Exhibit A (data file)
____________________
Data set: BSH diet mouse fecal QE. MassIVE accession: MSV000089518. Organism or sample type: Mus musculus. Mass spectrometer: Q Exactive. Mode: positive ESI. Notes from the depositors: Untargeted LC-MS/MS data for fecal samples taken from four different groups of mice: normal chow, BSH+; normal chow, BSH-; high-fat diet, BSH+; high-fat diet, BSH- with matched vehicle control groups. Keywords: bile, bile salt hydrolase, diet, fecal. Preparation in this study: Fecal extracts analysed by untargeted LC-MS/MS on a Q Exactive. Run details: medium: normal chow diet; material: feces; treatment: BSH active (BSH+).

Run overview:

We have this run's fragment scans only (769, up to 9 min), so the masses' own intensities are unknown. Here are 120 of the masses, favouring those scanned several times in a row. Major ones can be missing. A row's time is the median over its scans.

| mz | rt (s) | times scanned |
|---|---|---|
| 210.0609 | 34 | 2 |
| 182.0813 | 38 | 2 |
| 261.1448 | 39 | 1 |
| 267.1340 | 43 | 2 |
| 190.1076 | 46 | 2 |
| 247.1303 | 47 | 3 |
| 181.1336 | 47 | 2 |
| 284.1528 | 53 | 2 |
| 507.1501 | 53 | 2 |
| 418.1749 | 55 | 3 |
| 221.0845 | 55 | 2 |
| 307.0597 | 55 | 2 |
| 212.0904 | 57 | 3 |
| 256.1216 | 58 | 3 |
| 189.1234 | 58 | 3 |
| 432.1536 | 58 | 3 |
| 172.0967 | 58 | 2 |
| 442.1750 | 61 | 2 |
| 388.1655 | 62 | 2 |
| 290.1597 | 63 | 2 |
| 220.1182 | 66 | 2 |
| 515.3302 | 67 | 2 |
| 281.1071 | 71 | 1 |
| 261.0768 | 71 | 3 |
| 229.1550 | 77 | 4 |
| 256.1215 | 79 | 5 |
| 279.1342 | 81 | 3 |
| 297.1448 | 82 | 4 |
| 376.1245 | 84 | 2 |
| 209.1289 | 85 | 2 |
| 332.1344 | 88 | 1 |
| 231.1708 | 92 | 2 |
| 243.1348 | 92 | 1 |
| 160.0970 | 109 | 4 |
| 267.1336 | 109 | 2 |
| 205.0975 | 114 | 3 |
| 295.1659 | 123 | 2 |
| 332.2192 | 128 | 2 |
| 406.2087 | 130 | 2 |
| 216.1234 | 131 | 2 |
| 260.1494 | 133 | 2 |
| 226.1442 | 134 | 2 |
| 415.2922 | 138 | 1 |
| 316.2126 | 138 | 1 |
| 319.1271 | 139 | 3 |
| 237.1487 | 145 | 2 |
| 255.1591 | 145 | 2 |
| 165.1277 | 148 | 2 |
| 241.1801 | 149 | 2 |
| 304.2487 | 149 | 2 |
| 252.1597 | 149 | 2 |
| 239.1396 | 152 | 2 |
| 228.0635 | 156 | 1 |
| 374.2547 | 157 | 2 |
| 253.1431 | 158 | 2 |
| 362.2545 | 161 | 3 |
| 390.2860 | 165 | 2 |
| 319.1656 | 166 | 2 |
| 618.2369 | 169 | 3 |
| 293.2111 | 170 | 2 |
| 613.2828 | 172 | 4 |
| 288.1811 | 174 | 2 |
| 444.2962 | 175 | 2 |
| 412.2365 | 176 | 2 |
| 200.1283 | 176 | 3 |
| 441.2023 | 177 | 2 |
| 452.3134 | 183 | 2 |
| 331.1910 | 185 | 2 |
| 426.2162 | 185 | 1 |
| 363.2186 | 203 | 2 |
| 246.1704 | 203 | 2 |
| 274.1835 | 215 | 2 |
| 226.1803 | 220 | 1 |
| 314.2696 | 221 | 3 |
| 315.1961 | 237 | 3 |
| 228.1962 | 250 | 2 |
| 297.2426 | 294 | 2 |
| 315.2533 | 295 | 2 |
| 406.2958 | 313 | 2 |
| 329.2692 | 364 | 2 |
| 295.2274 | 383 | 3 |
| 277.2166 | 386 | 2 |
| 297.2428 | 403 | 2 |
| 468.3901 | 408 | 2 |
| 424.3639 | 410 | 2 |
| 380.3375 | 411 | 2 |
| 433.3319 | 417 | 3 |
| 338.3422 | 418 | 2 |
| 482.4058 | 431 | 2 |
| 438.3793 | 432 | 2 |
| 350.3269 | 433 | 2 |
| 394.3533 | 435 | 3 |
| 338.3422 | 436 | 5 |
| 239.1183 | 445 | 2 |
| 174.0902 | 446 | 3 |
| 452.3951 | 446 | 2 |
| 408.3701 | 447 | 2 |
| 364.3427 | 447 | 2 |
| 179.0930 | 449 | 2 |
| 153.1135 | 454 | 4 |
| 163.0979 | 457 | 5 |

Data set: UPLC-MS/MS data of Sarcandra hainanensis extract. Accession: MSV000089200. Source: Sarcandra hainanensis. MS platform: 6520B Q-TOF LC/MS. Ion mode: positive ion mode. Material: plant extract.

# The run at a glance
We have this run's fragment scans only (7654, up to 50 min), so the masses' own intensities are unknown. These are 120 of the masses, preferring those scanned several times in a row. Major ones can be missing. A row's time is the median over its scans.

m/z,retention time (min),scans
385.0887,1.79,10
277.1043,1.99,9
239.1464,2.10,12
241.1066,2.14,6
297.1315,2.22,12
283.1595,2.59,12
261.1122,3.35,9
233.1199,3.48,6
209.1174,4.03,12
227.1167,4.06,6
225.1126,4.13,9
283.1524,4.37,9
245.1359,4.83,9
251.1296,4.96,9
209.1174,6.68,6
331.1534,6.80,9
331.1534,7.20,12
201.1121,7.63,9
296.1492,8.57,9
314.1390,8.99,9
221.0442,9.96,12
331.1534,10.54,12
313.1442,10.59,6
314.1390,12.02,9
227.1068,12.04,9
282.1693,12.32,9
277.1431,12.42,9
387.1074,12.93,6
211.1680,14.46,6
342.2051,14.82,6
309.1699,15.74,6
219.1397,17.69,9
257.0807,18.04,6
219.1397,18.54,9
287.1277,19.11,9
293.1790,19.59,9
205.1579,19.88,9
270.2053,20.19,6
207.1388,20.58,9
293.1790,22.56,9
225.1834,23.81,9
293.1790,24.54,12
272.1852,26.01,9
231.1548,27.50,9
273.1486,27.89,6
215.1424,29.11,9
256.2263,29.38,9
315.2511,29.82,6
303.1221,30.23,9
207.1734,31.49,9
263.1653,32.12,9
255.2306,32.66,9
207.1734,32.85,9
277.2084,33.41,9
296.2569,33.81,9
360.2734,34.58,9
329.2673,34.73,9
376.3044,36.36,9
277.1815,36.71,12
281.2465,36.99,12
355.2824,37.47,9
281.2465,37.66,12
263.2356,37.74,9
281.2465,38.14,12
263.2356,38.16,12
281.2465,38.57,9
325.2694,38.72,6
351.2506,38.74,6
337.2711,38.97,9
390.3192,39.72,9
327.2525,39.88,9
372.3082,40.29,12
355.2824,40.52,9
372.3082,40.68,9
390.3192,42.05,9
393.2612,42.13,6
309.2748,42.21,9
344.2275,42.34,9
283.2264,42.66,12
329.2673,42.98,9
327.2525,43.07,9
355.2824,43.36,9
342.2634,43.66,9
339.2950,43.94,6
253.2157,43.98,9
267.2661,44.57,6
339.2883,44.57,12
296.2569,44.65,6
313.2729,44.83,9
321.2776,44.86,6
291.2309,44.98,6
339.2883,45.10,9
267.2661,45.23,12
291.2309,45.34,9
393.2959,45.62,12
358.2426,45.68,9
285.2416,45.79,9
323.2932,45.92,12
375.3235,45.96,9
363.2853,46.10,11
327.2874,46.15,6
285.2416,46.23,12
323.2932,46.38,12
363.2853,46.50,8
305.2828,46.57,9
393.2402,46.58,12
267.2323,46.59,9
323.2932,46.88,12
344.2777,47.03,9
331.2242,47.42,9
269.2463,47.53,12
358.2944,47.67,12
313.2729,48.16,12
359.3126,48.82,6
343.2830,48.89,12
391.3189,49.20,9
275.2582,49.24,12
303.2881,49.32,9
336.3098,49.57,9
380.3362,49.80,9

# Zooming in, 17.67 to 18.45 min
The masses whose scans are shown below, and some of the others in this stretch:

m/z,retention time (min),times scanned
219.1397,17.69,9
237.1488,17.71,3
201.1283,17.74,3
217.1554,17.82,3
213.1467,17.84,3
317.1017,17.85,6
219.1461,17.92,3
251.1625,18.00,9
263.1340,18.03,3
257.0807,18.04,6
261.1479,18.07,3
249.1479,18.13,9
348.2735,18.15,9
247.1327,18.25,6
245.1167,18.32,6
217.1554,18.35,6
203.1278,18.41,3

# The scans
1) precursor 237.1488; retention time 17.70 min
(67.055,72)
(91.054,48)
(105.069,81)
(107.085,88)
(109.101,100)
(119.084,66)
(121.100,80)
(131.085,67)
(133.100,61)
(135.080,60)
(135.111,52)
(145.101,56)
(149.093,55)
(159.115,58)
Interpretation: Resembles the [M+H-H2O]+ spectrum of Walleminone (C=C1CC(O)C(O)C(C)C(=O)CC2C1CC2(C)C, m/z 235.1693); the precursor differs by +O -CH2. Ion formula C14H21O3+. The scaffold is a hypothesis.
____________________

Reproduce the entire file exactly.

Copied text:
Data set: BSH diet mouse fecal QE. MassIVE accession: MSV000089518. Organism or sample type: Mus musculus. Mass spectrometer: Q Exactive. Mode: positive ESI. Notes from the depositors: Untargeted LC-MS/MS data for fecal samples taken from four different groups of mice: normal chow, BSH+; normal chow, BSH-; high-fat diet, BSH+; high-fat diet, BSH- with matched vehicle control groups. Keywords: bile, bile salt hydrolase, diet, fecal. Preparation in this study: Fecal extracts analysed by untargeted LC-MS/MS on a Q Exactive. Run details: medium: normal chow diet; material: feces; treatment: BSH active (BSH+).

Run overview:

We have this run's fragment scans only (769, up to 9 min), so the masses' own intensities are unknown. Here are 120 of the masses, favouring those scanned several times in a row. Major ones can be missing. A row's time is the median over its scans.

| mz | rt (s) | times scanned |
|---|---|---|
| 210.0609 | 34 | 2 |
| 182.0813 | 38 | 2 |
| 261.1448 | 39 | 1 |
| 267.1340 | 43 | 2 |
| 190.1076 | 46 | 2 |
| 247.1303 | 47 | 3 |
| 181.1336 | 47 | 2 |
| 284.1528 | 53 | 2 |
| 507.1501 | 53 | 2 |
| 418.1749 | 55 | 3 |
| 221.0845 | 55 | 2 |
| 307.0597 | 55 | 2 |
| 212.0904 | 57 | 3 |
| 256.1216 | 58 | 3 |
| 189.1234 | 58 | 3 |
| 432.1536 | 58 | 3 |
| 172.0967 | 58 | 2 |
| 442.1750 | 61 | 2 |
| 388.1655 | 62 | 2 |
| 290.1597 | 63 | 2 |
| 220.1182 | 66 | 2 |
| 515.3302 | 67 | 2 |
| 281.1071 | 71 | 1 |
| 261.0768 | 71 | 3 |
| 229.1550 | 77 | 4 |
| 256.1215 | 79 | 5 |
| 279.1342 | 81 | 3 |
| 297.1448 | 82 | 4 |
| 376.1245 | 84 | 2 |
| 209.1289 | 85 | 2 |
| 332.1344 | 88 | 1 |
| 231.1708 | 92 | 2 |
| 243.1348 | 92 | 1 |
| 160.0970 | 109 | 4 |
| 267.1336 | 109 | 2 |
| 205.0975 | 114 | 3 |
| 295.1659 | 123 | 2 |
| 332.2192 | 128 | 2 |
| 406.2087 | 130 | 2 |
| 216.1234 | 131 | 2 |
| 260.1494 | 133 | 2 |
| 226.1442 | 134 | 2 |
| 415.2922 | 138 | 1 |
| 316.2126 | 138 | 1 |
| 319.1271 | 139 | 3 |
| 237.1487 | 145 | 2 |
| 255.1591 | 145 | 2 |
| 165.1277 | 148 | 2 |
| 241.1801 | 149 | 2 |
| 304.2487 | 149 | 2 |
| 252.1597 | 149 | 2 |
| 239.1396 | 152 | 2 |
| 228.0635 | 156 | 1 |
| 374.2547 | 157 | 2 |
| 253.1431 | 158 | 2 |
| 362.2545 | 161 | 3 |
| 390.2860 | 165 | 2 |
| 319.1656 | 166 | 2 |
| 618.2369 | 169 | 3 |
| 293.2111 | 170 | 2 |
| 613.2828 | 172 | 4 |
| 288.1811 | 174 | 2 |
| 444.2962 | 175 | 2 |
| 412.2365 | 176 | 2 |
| 200.1283 | 176 | 3 |
| 441.2023 | 177 | 2 |
| 452.3134 | 183 | 2 |
| 331.1910 | 185 | 2 |
| 426.2162 | 185 | 1 |
| 363.2186 | 203 | 2 |
| 246.1704 | 203 | 2 |
| 274.1835 | 215 | 2 |
| 226.1803 | 220 | 1 |
| 314.2696 | 221 | 3 |
| 315.1961 | 237 | 3 |
| 228.1962 | 250 | 2 |
| 297.2426 | 294 | 2 |
| 315.2533 | 295 | 2 |
| 406.2958 | 313 | 2 |
| 329.2692 | 364 | 2 |
| 295.2274 | 383 | 3 |
| 277.2166 | 386 | 2 |
| 297.2428 | 403 | 2 |
| 468.3901 | 408 | 2 |
| 424.3639 | 410 | 2 |
| 380.3375 | 411 | 2 |
| 433.3319 | 417 | 3 |
| 338.3422 | 418 | 2 |
| 482.4058 | 431 | 2 |
| 438.3793 | 432 | 2 |
| 350.3269 | 433 | 2 |
| 394.3533 | 435 | 3 |
| 338.3422 | 436 | 5 |
| 239.1183 | 445 | 2 |
| 174.0902 | 446 | 3 |
| 452.3951 | 446 | 2 |
| 408.3701 | 447 | 2 |
| 364.3427 | 447 | 2 |
| 179.0930 | 449 | 2 |
| 153.1135 | 454 | 4 |
| 163.0979 | 457 | 5 |

Data set: UPLC-MS/MS data of Sarcandra hainanensis extract. Accession: MSV000089200. Source: Sarcandra hainanensis. MS platform: 6520B Q-TOF LC/MS. Ion mode: positive ion mode. Material: plant extract.

# The run at a glance
We have this run's fragment scans only (7654, up to 50 min), so the masses' own intensities are unknown. These are 120 of the masses, preferring those scanned several times in a row. Major ones can be missing. A row's time is the median over its scans.

m/z,retention time (min),scans
385.0887,1.79,10
277.1043,1.99,9
239.1464,2.10,12
241.1066,2.14,6
297.1315,2.22,12
283.1595,2.59,12
261.1122,3.35,9
233.1199,3.48,6
209.1174,4.03,12
227.1167,4.06,6
225.1126,4.13,9
283.1524,4.37,9
245.1359,4.83,9
251.1296,4.96,9
209.1174,6.68,6
331.1534,6.80,9
331.1534,7.20,12
201.1121,7.63,9
296.1492,8.57,9
314.1390,8.99,9
221.0442,9.96,12
331.1534,10.54,12
313.1442,10.59,6
314.1390,12.02,9
227.1068,12.04,9
282.1693,12.32,9
277.1431,12.42,9
387.1074,12.93,6
211.1680,14.46,6
342.2051,14.82,6
309.1699,15.74,6
219.1397,17.69,9
257.0807,18.04,6
219.1397,18.54,9
287.1277,19.11,9
293.1790,19.59,9
205.1579,19.88,9
270.2053,20.19,6
207.1388,20.58,9
293.1790,22.56,9
225.1834,23.81,9
293.1790,24.54,12
272.1852,26.01,9
231.1548,27.50,9
273.1486,27.89,6
215.1424,29.11,9
256.2263,29.38,9
315.2511,29.82,6
303.1221,30.23,9
207.1734,31.49,9
263.1653,32.12,9
255.2306,32.66,9
207.1734,32.85,9
277.2084,33.41,9
296.2569,33.81,9
360.2734,34.58,9
329.2673,34.73,9
376.3044,36.36,9
277.1815,36.71,12
281.2465,36.99,12
355.2824,37.47,9
281.2465,37.66,12
263.2356,37.74,9
281.2465,38.14,12
263.2356,38.16,12
281.2465,38.57,9
325.2694,38.72,6
351.2506,38.74,6
337.2711,38.97,9
390.3192,39.72,9
327.2525,39.88,9
372.3082,40.29,12
355.2824,40.52,9
372.3082,40.68,9
390.3192,42.05,9
393.2612,42.13,6
309.2748,42.21,9
344.2275,42.34,9
283.2264,42.66,12
329.2673,42.98,9
327.2525,43.07,9
355.2824,43.36,9
342.2634,43.66,9
339.2950,43.94,6
253.2157,43.98,9
267.2661,44.57,6
339.2883,44.57,12
296.2569,44.65,6
313.2729,44.83,9
321.2776,44.86,6
291.2309,44.98,6
339.2883,45.10,9
267.2661,45.23,12
291.2309,45.34,9
393.2959,45.62,12
358.2426,45.68,9
285.2416,45.79,9
323.2932,45.92,12
375.3235,45.96,9
363.2853,46.10,11
327.2874,46.15,6
285.2416,46.23,12
323.2932,46.38,12
363.2853,46.50,8
305.2828,46.57,9
393.2402,46.58,12
267.2323,46.59,9
323.2932,46.88,12
344.2777,47.03,9
331.2242,47.42,9
269.2463,47.53,12
358.2944,47.67,12
313.2729,48.16,12
359.3126,48.82,6
343.2830,48.89,12
391.3189,49.20,9
275.2582,49.24,12
303.2881,49.32,9
336.3098,49.57,9
380.3362,49.80,9

# Zooming in, 17.67 to 18.45 min
The masses whose scans are shown below, and some of the others in this stretch:

m/z,retention time (min),times scanned
219.1397,17.69,9
237.1488,17.71,3
201.1283,17.74,3
217.1554,17.82,3
213.1467,17.84,3
317.1017,17.85,6
219.1461,17.92,3
251.1625,18.00,9
263.1340,18.03,3
257.0807,18.04,6
261.1479,18.07,3
249.1479,18.13,9
348.2735,18.15,9
247.1327,18.25,6
245.1167,18.32,6
217.1554,18.35,6
203.1278,18.41,3

# The scans
1) precursor 237.1488; retention time 17.70 min
(67.055,72)
(91.054,48)
(105.069,81)
(107.085,88)
(109.101,100)
(119.084,66)
(121.100,80)
(131.085,67)
(133.100,61)
(135.080,60)
(135.111,52)
(145.101,56)
(149.093,55)
(159.115,58)
Interpretation: Resembles the [M+H-H2O]+ spectrum of Walleminone (C=C1CC(O)C(O)C(C)C(=O)CC2C1CC2(C)C, m/z 235.1693); the precursor differs by +O -CH2. Ion formula C14H21O3+. The scaffold is a hypothesis.